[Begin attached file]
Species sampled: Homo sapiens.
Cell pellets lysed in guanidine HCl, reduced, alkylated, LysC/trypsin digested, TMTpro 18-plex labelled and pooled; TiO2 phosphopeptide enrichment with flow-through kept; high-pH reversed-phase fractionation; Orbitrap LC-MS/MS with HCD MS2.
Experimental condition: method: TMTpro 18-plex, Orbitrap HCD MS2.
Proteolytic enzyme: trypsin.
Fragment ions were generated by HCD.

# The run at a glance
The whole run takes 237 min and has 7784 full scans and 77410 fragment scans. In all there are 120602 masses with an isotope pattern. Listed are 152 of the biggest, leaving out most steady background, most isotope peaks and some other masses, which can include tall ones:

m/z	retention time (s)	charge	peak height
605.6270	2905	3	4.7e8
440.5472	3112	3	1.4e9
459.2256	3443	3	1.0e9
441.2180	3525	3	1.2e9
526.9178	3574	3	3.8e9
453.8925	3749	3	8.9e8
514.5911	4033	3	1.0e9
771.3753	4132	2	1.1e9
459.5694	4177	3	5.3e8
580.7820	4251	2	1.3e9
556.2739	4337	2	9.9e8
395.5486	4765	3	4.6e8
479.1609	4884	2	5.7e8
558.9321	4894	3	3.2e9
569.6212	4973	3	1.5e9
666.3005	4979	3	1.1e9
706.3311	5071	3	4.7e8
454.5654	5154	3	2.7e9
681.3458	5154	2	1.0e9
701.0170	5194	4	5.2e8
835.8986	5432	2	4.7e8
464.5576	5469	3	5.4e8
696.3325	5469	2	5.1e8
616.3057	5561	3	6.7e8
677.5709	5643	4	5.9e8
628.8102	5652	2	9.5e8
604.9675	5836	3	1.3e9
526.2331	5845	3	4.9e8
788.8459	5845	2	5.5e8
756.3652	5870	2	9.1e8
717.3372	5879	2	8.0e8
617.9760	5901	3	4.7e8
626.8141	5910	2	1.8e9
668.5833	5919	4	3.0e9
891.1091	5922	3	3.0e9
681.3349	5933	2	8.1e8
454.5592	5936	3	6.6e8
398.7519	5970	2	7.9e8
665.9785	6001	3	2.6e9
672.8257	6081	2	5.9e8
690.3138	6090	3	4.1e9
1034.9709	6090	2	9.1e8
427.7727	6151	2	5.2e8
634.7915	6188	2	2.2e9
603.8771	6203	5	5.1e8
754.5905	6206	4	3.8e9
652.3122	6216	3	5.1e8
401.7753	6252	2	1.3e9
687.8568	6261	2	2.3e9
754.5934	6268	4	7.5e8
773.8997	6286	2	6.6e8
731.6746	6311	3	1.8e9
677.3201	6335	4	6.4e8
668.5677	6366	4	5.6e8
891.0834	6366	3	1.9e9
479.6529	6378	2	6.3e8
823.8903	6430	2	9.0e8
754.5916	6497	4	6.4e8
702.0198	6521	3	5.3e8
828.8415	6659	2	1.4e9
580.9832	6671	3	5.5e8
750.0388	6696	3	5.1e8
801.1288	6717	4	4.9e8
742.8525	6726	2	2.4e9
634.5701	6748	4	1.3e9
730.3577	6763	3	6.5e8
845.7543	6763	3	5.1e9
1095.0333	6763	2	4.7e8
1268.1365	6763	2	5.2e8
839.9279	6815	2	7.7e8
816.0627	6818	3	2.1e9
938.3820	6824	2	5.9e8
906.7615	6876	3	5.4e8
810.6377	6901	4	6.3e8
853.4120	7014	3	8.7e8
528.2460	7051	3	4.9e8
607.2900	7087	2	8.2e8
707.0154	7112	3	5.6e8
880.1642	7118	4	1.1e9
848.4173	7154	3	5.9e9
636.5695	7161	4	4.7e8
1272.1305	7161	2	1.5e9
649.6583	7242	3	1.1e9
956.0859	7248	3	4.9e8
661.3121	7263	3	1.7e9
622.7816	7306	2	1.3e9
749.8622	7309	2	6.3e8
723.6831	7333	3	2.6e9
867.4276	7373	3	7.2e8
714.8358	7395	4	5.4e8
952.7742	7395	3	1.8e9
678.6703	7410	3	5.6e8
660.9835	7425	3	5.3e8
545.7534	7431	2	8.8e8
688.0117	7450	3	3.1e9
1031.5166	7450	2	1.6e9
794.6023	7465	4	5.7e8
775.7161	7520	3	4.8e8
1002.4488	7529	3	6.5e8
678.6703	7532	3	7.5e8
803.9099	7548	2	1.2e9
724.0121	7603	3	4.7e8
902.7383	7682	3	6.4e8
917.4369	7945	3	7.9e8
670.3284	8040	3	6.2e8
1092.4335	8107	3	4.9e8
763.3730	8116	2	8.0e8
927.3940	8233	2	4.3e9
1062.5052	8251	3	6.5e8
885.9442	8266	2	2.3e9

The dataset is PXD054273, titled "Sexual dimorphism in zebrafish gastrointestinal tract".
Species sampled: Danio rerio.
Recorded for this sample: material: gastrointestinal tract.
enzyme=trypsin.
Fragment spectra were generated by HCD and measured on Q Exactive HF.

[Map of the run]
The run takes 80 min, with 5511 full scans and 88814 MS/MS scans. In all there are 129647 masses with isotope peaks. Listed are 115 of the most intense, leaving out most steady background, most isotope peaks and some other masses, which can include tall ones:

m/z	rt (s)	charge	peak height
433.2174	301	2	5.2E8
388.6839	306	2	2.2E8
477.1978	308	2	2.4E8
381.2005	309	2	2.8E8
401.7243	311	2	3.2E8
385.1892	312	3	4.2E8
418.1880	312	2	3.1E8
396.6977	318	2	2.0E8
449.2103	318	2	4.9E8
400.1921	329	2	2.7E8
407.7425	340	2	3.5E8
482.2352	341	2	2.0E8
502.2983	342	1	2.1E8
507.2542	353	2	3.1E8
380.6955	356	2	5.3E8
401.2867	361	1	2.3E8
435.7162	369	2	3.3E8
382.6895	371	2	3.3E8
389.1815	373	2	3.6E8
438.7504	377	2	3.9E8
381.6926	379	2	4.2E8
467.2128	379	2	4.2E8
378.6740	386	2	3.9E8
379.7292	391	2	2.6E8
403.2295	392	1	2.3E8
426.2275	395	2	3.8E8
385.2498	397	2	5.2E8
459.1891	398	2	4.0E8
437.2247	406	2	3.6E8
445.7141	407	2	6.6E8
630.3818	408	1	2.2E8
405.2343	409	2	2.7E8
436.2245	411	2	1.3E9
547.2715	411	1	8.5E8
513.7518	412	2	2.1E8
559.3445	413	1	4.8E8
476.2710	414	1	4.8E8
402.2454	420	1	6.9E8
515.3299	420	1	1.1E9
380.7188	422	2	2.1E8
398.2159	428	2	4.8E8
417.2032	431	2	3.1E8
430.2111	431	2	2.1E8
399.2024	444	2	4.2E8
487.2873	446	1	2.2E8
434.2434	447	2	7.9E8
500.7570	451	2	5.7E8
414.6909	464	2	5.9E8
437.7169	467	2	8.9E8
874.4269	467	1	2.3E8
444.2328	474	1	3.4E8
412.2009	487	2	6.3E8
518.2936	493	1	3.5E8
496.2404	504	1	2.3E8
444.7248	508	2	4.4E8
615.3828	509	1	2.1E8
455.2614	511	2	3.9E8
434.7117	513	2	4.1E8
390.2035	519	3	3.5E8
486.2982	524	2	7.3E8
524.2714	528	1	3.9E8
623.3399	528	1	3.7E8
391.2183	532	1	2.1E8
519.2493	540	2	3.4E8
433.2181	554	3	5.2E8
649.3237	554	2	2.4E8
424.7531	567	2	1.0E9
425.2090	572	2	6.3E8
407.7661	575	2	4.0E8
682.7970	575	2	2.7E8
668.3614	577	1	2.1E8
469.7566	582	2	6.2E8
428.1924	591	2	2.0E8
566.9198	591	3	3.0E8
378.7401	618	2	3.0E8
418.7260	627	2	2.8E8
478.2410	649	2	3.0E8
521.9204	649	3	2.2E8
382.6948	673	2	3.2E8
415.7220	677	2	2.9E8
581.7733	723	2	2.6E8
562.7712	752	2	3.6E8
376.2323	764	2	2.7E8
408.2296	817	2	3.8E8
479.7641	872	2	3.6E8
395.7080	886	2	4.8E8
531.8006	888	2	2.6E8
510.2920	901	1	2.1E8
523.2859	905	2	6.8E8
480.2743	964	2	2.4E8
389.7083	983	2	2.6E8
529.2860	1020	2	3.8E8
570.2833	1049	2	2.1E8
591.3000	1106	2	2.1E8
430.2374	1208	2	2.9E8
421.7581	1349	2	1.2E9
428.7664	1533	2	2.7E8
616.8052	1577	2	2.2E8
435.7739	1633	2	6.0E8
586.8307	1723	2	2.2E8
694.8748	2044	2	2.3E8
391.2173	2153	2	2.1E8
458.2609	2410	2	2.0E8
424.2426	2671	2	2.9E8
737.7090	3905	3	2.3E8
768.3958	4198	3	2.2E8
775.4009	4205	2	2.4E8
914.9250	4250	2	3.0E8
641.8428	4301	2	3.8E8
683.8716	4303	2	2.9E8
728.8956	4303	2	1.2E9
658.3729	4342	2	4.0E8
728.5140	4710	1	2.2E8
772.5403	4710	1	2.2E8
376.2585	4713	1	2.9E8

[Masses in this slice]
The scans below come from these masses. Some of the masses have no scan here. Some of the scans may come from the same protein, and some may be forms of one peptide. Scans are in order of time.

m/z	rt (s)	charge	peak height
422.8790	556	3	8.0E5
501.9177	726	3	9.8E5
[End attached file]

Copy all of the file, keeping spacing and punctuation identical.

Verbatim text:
Species sampled: Homo sapiens.
Cell pellets lysed in guanidine HCl, reduced, alkylated, LysC/trypsin digested, TMTpro 18-plex labelled and pooled; TiO2 phosphopeptide enrichment with flow-through kept; high-pH reversed-phase fractionation; Orbitrap LC-MS/MS with HCD MS2.
Experimental condition: method: TMTpro 18-plex, Orbitrap HCD MS2.
Proteolytic enzyme: trypsin.
Fragment ions were generated by HCD.

# The run at a glance
The whole run takes 237 min and has 7784 full scans and 77410 fragment scans. In all there are 120602 masses with an isotope pattern. Listed are 152 of the biggest, leaving out most steady background, most isotope peaks and some other masses, which can include tall ones:

m/z	retention time (s)	charge	peak height
605.6270	2905	3	4.7e8
440.5472	3112	3	1.4e9
459.2256	3443	3	1.0e9
441.2180	3525	3	1.2e9
526.9178	3574	3	3.8e9
453.8925	3749	3	8.9e8
514.5911	4033	3	1.0e9
771.3753	4132	2	1.1e9
459.5694	4177	3	5.3e8
580.7820	4251	2	1.3e9
556.2739	4337	2	9.9e8
395.5486	4765	3	4.6e8
479.1609	4884	2	5.7e8
558.9321	4894	3	3.2e9
569.6212	4973	3	1.5e9
666.3005	4979	3	1.1e9
706.3311	5071	3	4.7e8
454.5654	5154	3	2.7e9
681.3458	5154	2	1.0e9
701.0170	5194	4	5.2e8
835.8986	5432	2	4.7e8
464.5576	5469	3	5.4e8
696.3325	5469	2	5.1e8
616.3057	5561	3	6.7e8
677.5709	5643	4	5.9e8
628.8102	5652	2	9.5e8
604.9675	5836	3	1.3e9
526.2331	5845	3	4.9e8
788.8459	5845	2	5.5e8
756.3652	5870	2	9.1e8
717.3372	5879	2	8.0e8
617.9760	5901	3	4.7e8
626.8141	5910	2	1.8e9
668.5833	5919	4	3.0e9
891.1091	5922	3	3.0e9
681.3349	5933	2	8.1e8
454.5592	5936	3	6.6e8
398.7519	5970	2	7.9e8
665.9785	6001	3	2.6e9
672.8257	6081	2	5.9e8
690.3138	6090	3	4.1e9
1034.9709	6090	2	9.1e8
427.7727	6151	2	5.2e8
634.7915	6188	2	2.2e9
603.8771	6203	5	5.1e8
754.5905	6206	4	3.8e9
652.3122	6216	3	5.1e8
401.7753	6252	2	1.3e9
687.8568	6261	2	2.3e9
754.5934	6268	4	7.5e8
773.8997	6286	2	6.6e8
731.6746	6311	3	1.8e9
677.3201	6335	4	6.4e8
668.5677	6366	4	5.6e8
891.0834	6366	3	1.9e9
479.6529	6378	2	6.3e8
823.8903	6430	2	9.0e8
754.5916	6497	4	6.4e8
702.0198	6521	3	5.3e8
828.8415	6659	2	1.4e9
580.9832	6671	3	5.5e8
750.0388	6696	3	5.1e8
801.1288	6717	4	4.9e8
742.8525	6726	2	2.4e9
634.5701	6748	4	1.3e9
730.3577	6763	3	6.5e8
845.7543	6763	3	5.1e9
1095.0333	6763	2	4.7e8
1268.1365	6763	2	5.2e8
839.9279	6815	2	7.7e8
816.0627	6818	3	2.1e9
938.3820	6824	2	5.9e8
906.7615	6876	3	5.4e8
810.6377	6901	4	6.3e8
853.4120	7014	3	8.7e8
528.2460	7051	3	4.9e8
607.2900	7087	2	8.2e8
707.0154	7112	3	5.6e8
880.1642	7118	4	1.1e9
848.4173	7154	3	5.9e9
636.5695	7161	4	4.7e8
1272.1305	7161	2	1.5e9
649.6583	7242	3	1.1e9
956.0859	7248	3	4.9e8
661.3121	7263	3	1.7e9
622.7816	7306	2	1.3e9
749.8622	7309	2	6.3e8
723.6831	7333	3	2.6e9
867.4276	7373	3	7.2e8
714.8358	7395	4	5.4e8
952.7742	7395	3	1.8e9
678.6703	7410	3	5.6e8
660.9835	7425	3	5.3e8
545.7534	7431	2	8.8e8
688.0117	7450	3	3.1e9
1031.5166	7450	2	1.6e9
794.6023	7465	4	5.7e8
775.7161	7520	3	4.8e8
1002.4488	7529	3	6.5e8
678.6703	7532	3	7.5e8
803.9099	7548	2	1.2e9
724.0121	7603	3	4.7e8
902.7383	7682	3	6.4e8
917.4369	7945	3	7.9e8
670.3284	8040	3	6.2e8
1092.4335	8107	3	4.9e8
763.3730	8116	2	8.0e8
927.3940	8233	2	4.3e9
1062.5052	8251	3	6.5e8
885.9442	8266	2	2.3e9

The dataset is PXD054273, titled "Sexual dimorphism in zebrafish gastrointestinal tract".
Species sampled: Danio rerio.
Recorded for this sample: material: gastrointestinal tract.
enzyme=trypsin.
Fragment spectra were generated by HCD and measured on Q Exactive HF.

[Map of the run]
The run takes 80 min, with 5511 full scans and 88814 MS/MS scans. In all there are 129647 masses with isotope peaks. Listed are 115 of the most intense, leaving out most steady background, most isotope peaks and some other masses, which can include tall ones:

m/z	rt (s)	charge	peak height
433.2174	301	2	5.2E8
388.6839	306	2	2.2E8
477.1978	308	2	2.4E8
381.2005	309	2	2.8E8
401.7243	311	2	3.2E8
385.1892	312	3	4.2E8
418.1880	312	2	3.1E8
396.6977	318	2	2.0E8
449.2103	318	2	4.9E8
400.1921	329	2	2.7E8
407.7425	340	2	3.5E8
482.2352	341	2	2.0E8
502.2983	342	1	2.1E8
507.2542	353	2	3.1E8
380.6955	356	2	5.3E8
401.2867	361	1	2.3E8
435.7162	369	2	3.3E8
382.6895	371	2	3.3E8
389.1815	373	2	3.6E8
438.7504	377	2	3.9E8
381.6926	379	2	4.2E8
467.2128	379	2	4.2E8
378.6740	386	2	3.9E8
379.7292	391	2	2.6E8
403.2295	392	1	2.3E8
426.2275	395	2	3.8E8
385.2498	397	2	5.2E8
459.1891	398	2	4.0E8
437.2247	406	2	3.6E8
445.7141	407	2	6.6E8
630.3818	408	1	2.2E8
405.2343	409	2	2.7E8
436.2245	411	2	1.3E9
547.2715	411	1	8.5E8
513.7518	412	2	2.1E8
559.3445	413	1	4.8E8
476.2710	414	1	4.8E8
402.2454	420	1	6.9E8
515.3299	420	1	1.1E9
380.7188	422	2	2.1E8
398.2159	428	2	4.8E8
417.2032	431	2	3.1E8
430.2111	431	2	2.1E8
399.2024	444	2	4.2E8
487.2873	446	1	2.2E8
434.2434	447	2	7.9E8
500.7570	451	2	5.7E8
414.6909	464	2	5.9E8
437.7169	467	2	8.9E8
874.4269	467	1	2.3E8
444.2328	474	1	3.4E8
412.2009	487	2	6.3E8
518.2936	493	1	3.5E8
496.2404	504	1	2.3E8
444.7248	508	2	4.4E8
615.3828	509	1	2.1E8
455.2614	511	2	3.9E8
434.7117	513	2	4.1E8
390.2035	519	3	3.5E8
486.2982	524	2	7.3E8
524.2714	528	1	3.9E8
623.3399	528	1	3.7E8
391.2183	532	1	2.1E8
519.2493	540	2	3.4E8
433.2181	554	3	5.2E8
649.3237	554	2	2.4E8
424.7531	567	2	1.0E9
425.2090	572	2	6.3E8
407.7661	575	2	4.0E8
682.7970	575	2	2.7E8
668.3614	577	1	2.1E8
469.7566	582	2	6.2E8
428.1924	591	2	2.0E8
566.9198	591	3	3.0E8
378.7401	618	2	3.0E8
418.7260	627	2	2.8E8
478.2410	649	2	3.0E8
521.9204	649	3	2.2E8
382.6948	673	2	3.2E8
415.7220	677	2	2.9E8
581.7733	723	2	2.6E8
562.7712	752	2	3.6E8
376.2323	764	2	2.7E8
408.2296	817	2	3.8E8
479.7641	872	2	3.6E8
395.7080	886	2	4.8E8
531.8006	888	2	2.6E8
510.2920	901	1	2.1E8
523.2859	905	2	6.8E8
480.2743	964	2	2.4E8
389.7083	983	2	2.6E8
529.2860	1020	2	3.8E8
570.2833	1049	2	2.1E8
591.3000	1106	2	2.1E8
430.2374	1208	2	2.9E8
421.7581	1349	2	1.2E9
428.7664	1533	2	2.7E8
616.8052	1577	2	2.2E8
435.7739	1633	2	6.0E8
586.8307	1723	2	2.2E8
694.8748	2044	2	2.3E8
391.2173	2153	2	2.1E8
458.2609	2410	2	2.0E8
424.2426	2671	2	2.9E8
737.7090	3905	3	2.3E8
768.3958	4198	3	2.2E8
775.4009	4205	2	2.4E8
914.9250	4250	2	3.0E8
641.8428	4301	2	3.8E8
683.8716	4303	2	2.9E8
728.8956	4303	2	1.2E9
658.3729	4342	2	4.0E8
728.5140	4710	1	2.2E8
772.5403	4710	1	2.2E8
376.2585	4713	1	2.9E8

[Masses in this slice]
The scans below come from these masses. Some of the masses have no scan here. Some of the scans may come from the same protein, and some may be forms of one peptide. Scans are in order of time.

m/z	rt (s)	charge	peak height
422.8790	556	3	8.0E5
501.9177	726	3	9.8E5